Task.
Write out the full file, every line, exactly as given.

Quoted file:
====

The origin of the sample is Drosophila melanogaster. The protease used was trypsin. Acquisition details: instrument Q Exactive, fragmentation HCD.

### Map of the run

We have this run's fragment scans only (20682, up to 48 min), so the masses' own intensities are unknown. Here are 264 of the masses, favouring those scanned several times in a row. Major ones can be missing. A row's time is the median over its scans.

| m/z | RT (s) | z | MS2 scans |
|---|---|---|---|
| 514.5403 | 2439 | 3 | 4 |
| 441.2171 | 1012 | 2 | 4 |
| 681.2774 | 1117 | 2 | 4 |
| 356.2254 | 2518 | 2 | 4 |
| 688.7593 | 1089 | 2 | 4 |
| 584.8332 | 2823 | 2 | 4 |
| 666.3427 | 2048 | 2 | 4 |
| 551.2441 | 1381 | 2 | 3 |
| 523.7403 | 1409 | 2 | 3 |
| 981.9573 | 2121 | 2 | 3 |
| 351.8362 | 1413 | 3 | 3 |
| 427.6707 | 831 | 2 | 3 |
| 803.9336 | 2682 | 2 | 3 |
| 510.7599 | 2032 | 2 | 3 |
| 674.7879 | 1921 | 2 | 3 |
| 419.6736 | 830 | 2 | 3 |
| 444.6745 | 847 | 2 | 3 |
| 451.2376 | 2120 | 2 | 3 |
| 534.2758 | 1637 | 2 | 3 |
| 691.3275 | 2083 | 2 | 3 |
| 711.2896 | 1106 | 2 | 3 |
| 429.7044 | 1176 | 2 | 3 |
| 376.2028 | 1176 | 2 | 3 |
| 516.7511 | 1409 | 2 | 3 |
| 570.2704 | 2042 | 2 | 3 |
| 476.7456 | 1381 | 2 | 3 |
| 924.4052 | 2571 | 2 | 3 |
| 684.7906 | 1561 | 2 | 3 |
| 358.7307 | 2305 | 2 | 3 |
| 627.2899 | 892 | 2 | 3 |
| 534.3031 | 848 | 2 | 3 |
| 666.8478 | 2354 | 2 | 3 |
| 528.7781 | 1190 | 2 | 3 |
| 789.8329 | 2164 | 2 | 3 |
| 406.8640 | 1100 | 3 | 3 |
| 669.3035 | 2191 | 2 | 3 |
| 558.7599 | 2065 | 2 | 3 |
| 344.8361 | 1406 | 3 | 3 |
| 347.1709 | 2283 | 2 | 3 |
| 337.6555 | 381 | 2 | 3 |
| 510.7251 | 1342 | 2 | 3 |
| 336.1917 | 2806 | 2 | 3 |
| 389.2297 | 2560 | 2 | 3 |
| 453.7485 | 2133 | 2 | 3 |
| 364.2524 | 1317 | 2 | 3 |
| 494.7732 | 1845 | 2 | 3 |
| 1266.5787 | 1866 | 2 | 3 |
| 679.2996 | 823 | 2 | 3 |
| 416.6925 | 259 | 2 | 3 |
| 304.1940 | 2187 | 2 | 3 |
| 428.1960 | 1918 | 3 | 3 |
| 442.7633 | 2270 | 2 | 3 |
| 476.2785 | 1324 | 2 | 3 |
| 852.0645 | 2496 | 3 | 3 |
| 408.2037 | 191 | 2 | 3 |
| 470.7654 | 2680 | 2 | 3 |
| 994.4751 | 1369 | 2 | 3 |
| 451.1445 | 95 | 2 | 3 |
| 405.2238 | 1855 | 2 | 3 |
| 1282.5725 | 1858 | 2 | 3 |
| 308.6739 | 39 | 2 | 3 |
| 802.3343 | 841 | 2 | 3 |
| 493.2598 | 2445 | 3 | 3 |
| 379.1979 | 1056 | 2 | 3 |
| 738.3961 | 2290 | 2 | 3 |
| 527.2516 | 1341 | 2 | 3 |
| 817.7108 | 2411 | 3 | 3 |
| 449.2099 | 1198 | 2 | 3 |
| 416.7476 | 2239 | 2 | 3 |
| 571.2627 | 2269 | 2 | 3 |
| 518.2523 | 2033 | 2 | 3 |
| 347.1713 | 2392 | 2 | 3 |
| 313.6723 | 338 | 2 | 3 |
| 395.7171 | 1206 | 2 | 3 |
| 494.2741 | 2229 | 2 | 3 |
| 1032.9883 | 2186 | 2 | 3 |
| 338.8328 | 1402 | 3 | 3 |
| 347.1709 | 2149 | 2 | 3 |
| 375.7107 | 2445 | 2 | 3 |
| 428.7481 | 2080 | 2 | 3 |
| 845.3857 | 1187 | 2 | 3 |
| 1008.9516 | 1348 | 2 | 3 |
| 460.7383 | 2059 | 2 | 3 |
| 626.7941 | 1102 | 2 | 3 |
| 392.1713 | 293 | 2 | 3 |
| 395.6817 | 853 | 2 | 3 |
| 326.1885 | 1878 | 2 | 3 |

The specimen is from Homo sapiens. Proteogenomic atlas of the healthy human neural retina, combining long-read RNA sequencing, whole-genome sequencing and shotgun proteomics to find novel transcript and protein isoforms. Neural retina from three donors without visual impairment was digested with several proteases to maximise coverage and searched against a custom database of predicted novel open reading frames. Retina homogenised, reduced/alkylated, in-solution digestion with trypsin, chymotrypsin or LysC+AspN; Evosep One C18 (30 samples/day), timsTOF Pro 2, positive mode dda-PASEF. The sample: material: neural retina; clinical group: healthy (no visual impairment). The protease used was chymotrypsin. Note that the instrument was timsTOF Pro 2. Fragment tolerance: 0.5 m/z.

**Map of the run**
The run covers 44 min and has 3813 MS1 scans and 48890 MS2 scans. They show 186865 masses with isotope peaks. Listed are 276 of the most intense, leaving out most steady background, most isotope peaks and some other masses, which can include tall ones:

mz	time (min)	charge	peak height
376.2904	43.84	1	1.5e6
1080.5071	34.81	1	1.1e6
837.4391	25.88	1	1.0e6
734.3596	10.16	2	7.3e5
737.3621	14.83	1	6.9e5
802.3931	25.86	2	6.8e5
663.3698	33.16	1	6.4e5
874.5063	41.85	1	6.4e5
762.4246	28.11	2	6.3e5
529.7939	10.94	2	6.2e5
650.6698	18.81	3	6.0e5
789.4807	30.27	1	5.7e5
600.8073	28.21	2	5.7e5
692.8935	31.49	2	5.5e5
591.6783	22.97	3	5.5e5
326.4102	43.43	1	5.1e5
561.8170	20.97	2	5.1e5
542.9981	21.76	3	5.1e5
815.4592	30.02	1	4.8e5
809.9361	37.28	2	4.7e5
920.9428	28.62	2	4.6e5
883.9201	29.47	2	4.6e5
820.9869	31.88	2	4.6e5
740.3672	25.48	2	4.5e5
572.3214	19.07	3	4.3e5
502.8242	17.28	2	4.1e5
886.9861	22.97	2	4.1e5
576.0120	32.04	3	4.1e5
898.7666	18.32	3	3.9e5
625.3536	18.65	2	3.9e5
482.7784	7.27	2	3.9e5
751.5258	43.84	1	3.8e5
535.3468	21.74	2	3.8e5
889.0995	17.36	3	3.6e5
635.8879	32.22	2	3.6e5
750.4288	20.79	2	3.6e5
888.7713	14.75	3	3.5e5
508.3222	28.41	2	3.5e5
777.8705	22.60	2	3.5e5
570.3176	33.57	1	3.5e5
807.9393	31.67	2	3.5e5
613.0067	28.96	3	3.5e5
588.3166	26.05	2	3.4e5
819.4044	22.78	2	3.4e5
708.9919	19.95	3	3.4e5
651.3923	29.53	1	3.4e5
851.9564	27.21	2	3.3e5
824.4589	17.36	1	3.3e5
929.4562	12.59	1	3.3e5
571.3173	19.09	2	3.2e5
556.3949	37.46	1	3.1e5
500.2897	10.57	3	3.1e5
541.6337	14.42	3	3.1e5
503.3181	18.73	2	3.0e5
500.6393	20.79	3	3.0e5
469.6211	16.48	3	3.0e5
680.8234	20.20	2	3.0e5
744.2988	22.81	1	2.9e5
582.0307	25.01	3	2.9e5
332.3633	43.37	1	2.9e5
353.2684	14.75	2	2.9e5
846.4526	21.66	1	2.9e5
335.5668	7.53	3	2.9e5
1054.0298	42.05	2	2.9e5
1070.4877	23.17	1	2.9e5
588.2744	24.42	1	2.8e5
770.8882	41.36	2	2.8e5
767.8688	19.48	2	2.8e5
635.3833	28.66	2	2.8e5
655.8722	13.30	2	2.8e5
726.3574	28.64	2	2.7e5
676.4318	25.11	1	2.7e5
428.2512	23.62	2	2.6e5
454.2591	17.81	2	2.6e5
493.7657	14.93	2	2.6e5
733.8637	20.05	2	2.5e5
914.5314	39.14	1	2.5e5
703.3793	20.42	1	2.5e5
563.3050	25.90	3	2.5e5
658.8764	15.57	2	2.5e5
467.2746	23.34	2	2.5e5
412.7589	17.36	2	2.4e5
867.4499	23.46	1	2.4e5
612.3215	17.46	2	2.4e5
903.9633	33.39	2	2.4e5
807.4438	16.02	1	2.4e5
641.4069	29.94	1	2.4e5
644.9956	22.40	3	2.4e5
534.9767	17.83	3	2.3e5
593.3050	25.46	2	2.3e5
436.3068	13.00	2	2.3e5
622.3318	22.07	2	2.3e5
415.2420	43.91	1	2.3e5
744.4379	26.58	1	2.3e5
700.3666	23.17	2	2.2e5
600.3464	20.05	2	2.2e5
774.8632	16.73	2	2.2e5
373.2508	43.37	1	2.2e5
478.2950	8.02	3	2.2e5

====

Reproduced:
The origin of the sample is Drosophila melanogaster. The protease used was trypsin. Acquisition details: instrument Q Exactive, fragmentation HCD.

### Map of the run

We have this run's fragment scans only (20682, up to 48 min), so the masses' own intensities are unknown. Here are 264 of the masses, favouring those scanned several times in a row. Major ones can be missing. A row's time is the median over its scans.

| m/z | RT (s) | z | MS2 scans |
|---|---|---|---|
| 514.5403 | 2439 | 3 | 4 |
| 441.2171 | 1012 | 2 | 4 |
| 681.2774 | 1117 | 2 | 4 |
| 356.2254 | 2518 | 2 | 4 |
| 688.7593 | 1089 | 2 | 4 |
| 584.8332 | 2823 | 2 | 4 |
| 666.3427 | 2048 | 2 | 4 |
| 551.2441 | 1381 | 2 | 3 |
| 523.7403 | 1409 | 2 | 3 |
| 981.9573 | 2121 | 2 | 3 |
| 351.8362 | 1413 | 3 | 3 |
| 427.6707 | 831 | 2 | 3 |
| 803.9336 | 2682 | 2 | 3 |
| 510.7599 | 2032 | 2 | 3 |
| 674.7879 | 1921 | 2 | 3 |
| 419.6736 | 830 | 2 | 3 |
| 444.6745 | 847 | 2 | 3 |
| 451.2376 | 2120 | 2 | 3 |
| 534.2758 | 1637 | 2 | 3 |
| 691.3275 | 2083 | 2 | 3 |
| 711.2896 | 1106 | 2 | 3 |
| 429.7044 | 1176 | 2 | 3 |
| 376.2028 | 1176 | 2 | 3 |
| 516.7511 | 1409 | 2 | 3 |
| 570.2704 | 2042 | 2 | 3 |
| 476.7456 | 1381 | 2 | 3 |
| 924.4052 | 2571 | 2 | 3 |
| 684.7906 | 1561 | 2 | 3 |
| 358.7307 | 2305 | 2 | 3 |
| 627.2899 | 892 | 2 | 3 |
| 534.3031 | 848 | 2 | 3 |
| 666.8478 | 2354 | 2 | 3 |
| 528.7781 | 1190 | 2 | 3 |
| 789.8329 | 2164 | 2 | 3 |
| 406.8640 | 1100 | 3 | 3 |
| 669.3035 | 2191 | 2 | 3 |
| 558.7599 | 2065 | 2 | 3 |
| 344.8361 | 1406 | 3 | 3 |
| 347.1709 | 2283 | 2 | 3 |
| 337.6555 | 381 | 2 | 3 |
| 510.7251 | 1342 | 2 | 3 |
| 336.1917 | 2806 | 2 | 3 |
| 389.2297 | 2560 | 2 | 3 |
| 453.7485 | 2133 | 2 | 3 |
| 364.2524 | 1317 | 2 | 3 |
| 494.7732 | 1845 | 2 | 3 |
| 1266.5787 | 1866 | 2 | 3 |
| 679.2996 | 823 | 2 | 3 |
| 416.6925 | 259 | 2 | 3 |
| 304.1940 | 2187 | 2 | 3 |
| 428.1960 | 1918 | 3 | 3 |
| 442.7633 | 2270 | 2 | 3 |
| 476.2785 | 1324 | 2 | 3 |
| 852.0645 | 2496 | 3 | 3 |
| 408.2037 | 191 | 2 | 3 |
| 470.7654 | 2680 | 2 | 3 |
| 994.4751 | 1369 | 2 | 3 |
| 451.1445 | 95 | 2 | 3 |
| 405.2238 | 1855 | 2 | 3 |
| 1282.5725 | 1858 | 2 | 3 |
| 308.6739 | 39 | 2 | 3 |
| 802.3343 | 841 | 2 | 3 |
| 493.2598 | 2445 | 3 | 3 |
| 379.1979 | 1056 | 2 | 3 |
| 738.3961 | 2290 | 2 | 3 |
| 527.2516 | 1341 | 2 | 3 |
| 817.7108 | 2411 | 3 | 3 |
| 449.2099 | 1198 | 2 | 3 |
| 416.7476 | 2239 | 2 | 3 |
| 571.2627 | 2269 | 2 | 3 |
| 518.2523 | 2033 | 2 | 3 |
| 347.1713 | 2392 | 2 | 3 |
| 313.6723 | 338 | 2 | 3 |
| 395.7171 | 1206 | 2 | 3 |
| 494.2741 | 2229 | 2 | 3 |
| 1032.9883 | 2186 | 2 | 3 |
| 338.8328 | 1402 | 3 | 3 |
| 347.1709 | 2149 | 2 | 3 |
| 375.7107 | 2445 | 2 | 3 |
| 428.7481 | 2080 | 2 | 3 |
| 845.3857 | 1187 | 2 | 3 |
| 1008.9516 | 1348 | 2 | 3 |
| 460.7383 | 2059 | 2 | 3 |
| 626.7941 | 1102 | 2 | 3 |
| 392.1713 | 293 | 2 | 3 |
| 395.6817 | 853 | 2 | 3 |
| 326.1885 | 1878 | 2 | 3 |

The specimen is from Homo sapiens. Proteogenomic atlas of the healthy human neural retina, combining long-read RNA sequencing, whole-genome sequencing and shotgun proteomics to find novel transcript and protein isoforms. Neural retina from three donors without visual impairment was digested with several proteases to maximise coverage and searched against a custom database of predicted novel open reading frames. Retina homogenised, reduced/alkylated, in-solution digestion with trypsin, chymotrypsin or LysC+AspN; Evosep One C18 (30 samples/day), timsTOF Pro 2, positive mode dda-PASEF. The sample: material: neural retina; clinical group: healthy (no visual impairment). The protease used was chymotrypsin. Note that the instrument was timsTOF Pro 2. Fragment tolerance: 0.5 m/z.

**Map of the run**
The run covers 44 min and has 3813 MS1 scans and 48890 MS2 scans. They show 186865 masses with isotope peaks. Listed are 276 of the most intense, leaving out most steady background, most isotope peaks and some other masses, which can include tall ones:

mz	time (min)	charge	peak height
376.2904	43.84	1	1.5e6
1080.5071	34.81	1	1.1e6
837.4391	25.88	1	1.0e6
734.3596	10.16	2	7.3e5
737.3621	14.83	1	6.9e5
802.3931	25.86	2	6.8e5
663.3698	33.16	1	6.4e5
874.5063	41.85	1	6.4e5
762.4246	28.11	2	6.3e5
529.7939	10.94	2	6.2e5
650.6698	18.81	3	6.0e5
789.4807	30.27	1	5.7e5
600.8073	28.21	2	5.7e5
692.8935	31.49	2	5.5e5
591.6783	22.97	3	5.5e5
326.4102	43.43	1	5.1e5
561.8170	20.97	2	5.1e5
542.9981	21.76	3	5.1e5
815.4592	30.02	1	4.8e5
809.9361	37.28	2	4.7e5
920.9428	28.62	2	4.6e5
883.9201	29.47	2	4.6e5
820.9869	31.88	2	4.6e5
740.3672	25.48	2	4.5e5
572.3214	19.07	3	4.3e5
502.8242	17.28	2	4.1e5
886.9861	22.97	2	4.1e5
576.0120	32.04	3	4.1e5
898.7666	18.32	3	3.9e5
625.3536	18.65	2	3.9e5
482.7784	7.27	2	3.9e5
751.5258	43.84	1	3.8e5
535.3468	21.74	2	3.8e5
889.0995	17.36	3	3.6e5
635.8879	32.22	2	3.6e5
750.4288	20.79	2	3.6e5
888.7713	14.75	3	3.5e5
508.3222	28.41	2	3.5e5
777.8705	22.60	2	3.5e5
570.3176	33.57	1	3.5e5
807.9393	31.67	2	3.5e5
613.0067	28.96	3	3.5e5
588.3166	26.05	2	3.4e5
819.4044	22.78	2	3.4e5
708.9919	19.95	3	3.4e5
651.3923	29.53	1	3.4e5
851.9564	27.21	2	3.3e5
824.4589	17.36	1	3.3e5
929.4562	12.59	1	3.3e5
571.3173	19.09	2	3.2e5
556.3949	37.46	1	3.1e5
500.2897	10.57	3	3.1e5
541.6337	14.42	3	3.1e5
503.3181	18.73	2	3.0e5
500.6393	20.79	3	3.0e5
469.6211	16.48	3	3.0e5
680.8234	20.20	2	3.0e5
744.2988	22.81	1	2.9e5
582.0307	25.01	3	2.9e5
332.3633	43.37	1	2.9e5
353.2684	14.75	2	2.9e5
846.4526	21.66	1	2.9e5
335.5668	7.53	3	2.9e5
1054.0298	42.05	2	2.9e5
1070.4877	23.17	1	2.9e5
588.2744	24.42	1	2.8e5
770.8882	41.36	2	2.8e5
767.8688	19.48	2	2.8e5
635.3833	28.66	2	2.8e5
655.8722	13.30	2	2.8e5
726.3574	28.64	2	2.7e5
676.4318	25.11	1	2.7e5
428.2512	23.62	2	2.6e5
454.2591	17.81	2	2.6e5
493.7657	14.93	2	2.6e5
733.8637	20.05	2	2.5e5
914.5314	39.14	1	2.5e5
703.3793	20.42	1	2.5e5
563.3050	25.90	3	2.5e5
658.8764	15.57	2	2.5e5
467.2746	23.34	2	2.5e5
412.7589	17.36	2	2.4e5
867.4499	23.46	1	2.4e5
612.3215	17.46	2	2.4e5
903.9633	33.39	2	2.4e5
807.4438	16.02	1	2.4e5
641.4069	29.94	1	2.4e5
644.9956	22.40	3	2.4e5
534.9767	17.83	3	2.3e5
593.3050	25.46	2	2.3e5
436.3068	13.00	2	2.3e5
622.3318	22.07	2	2.3e5
415.2420	43.91	1	2.3e5
744.4379	26.58	1	2.3e5
700.3666	23.17	2	2.2e5
600.3464	20.05	2	2.2e5
774.8632	16.73	2	2.2e5
373.2508	43.37	1	2.2e5
478.2950	8.02	3	2.2e5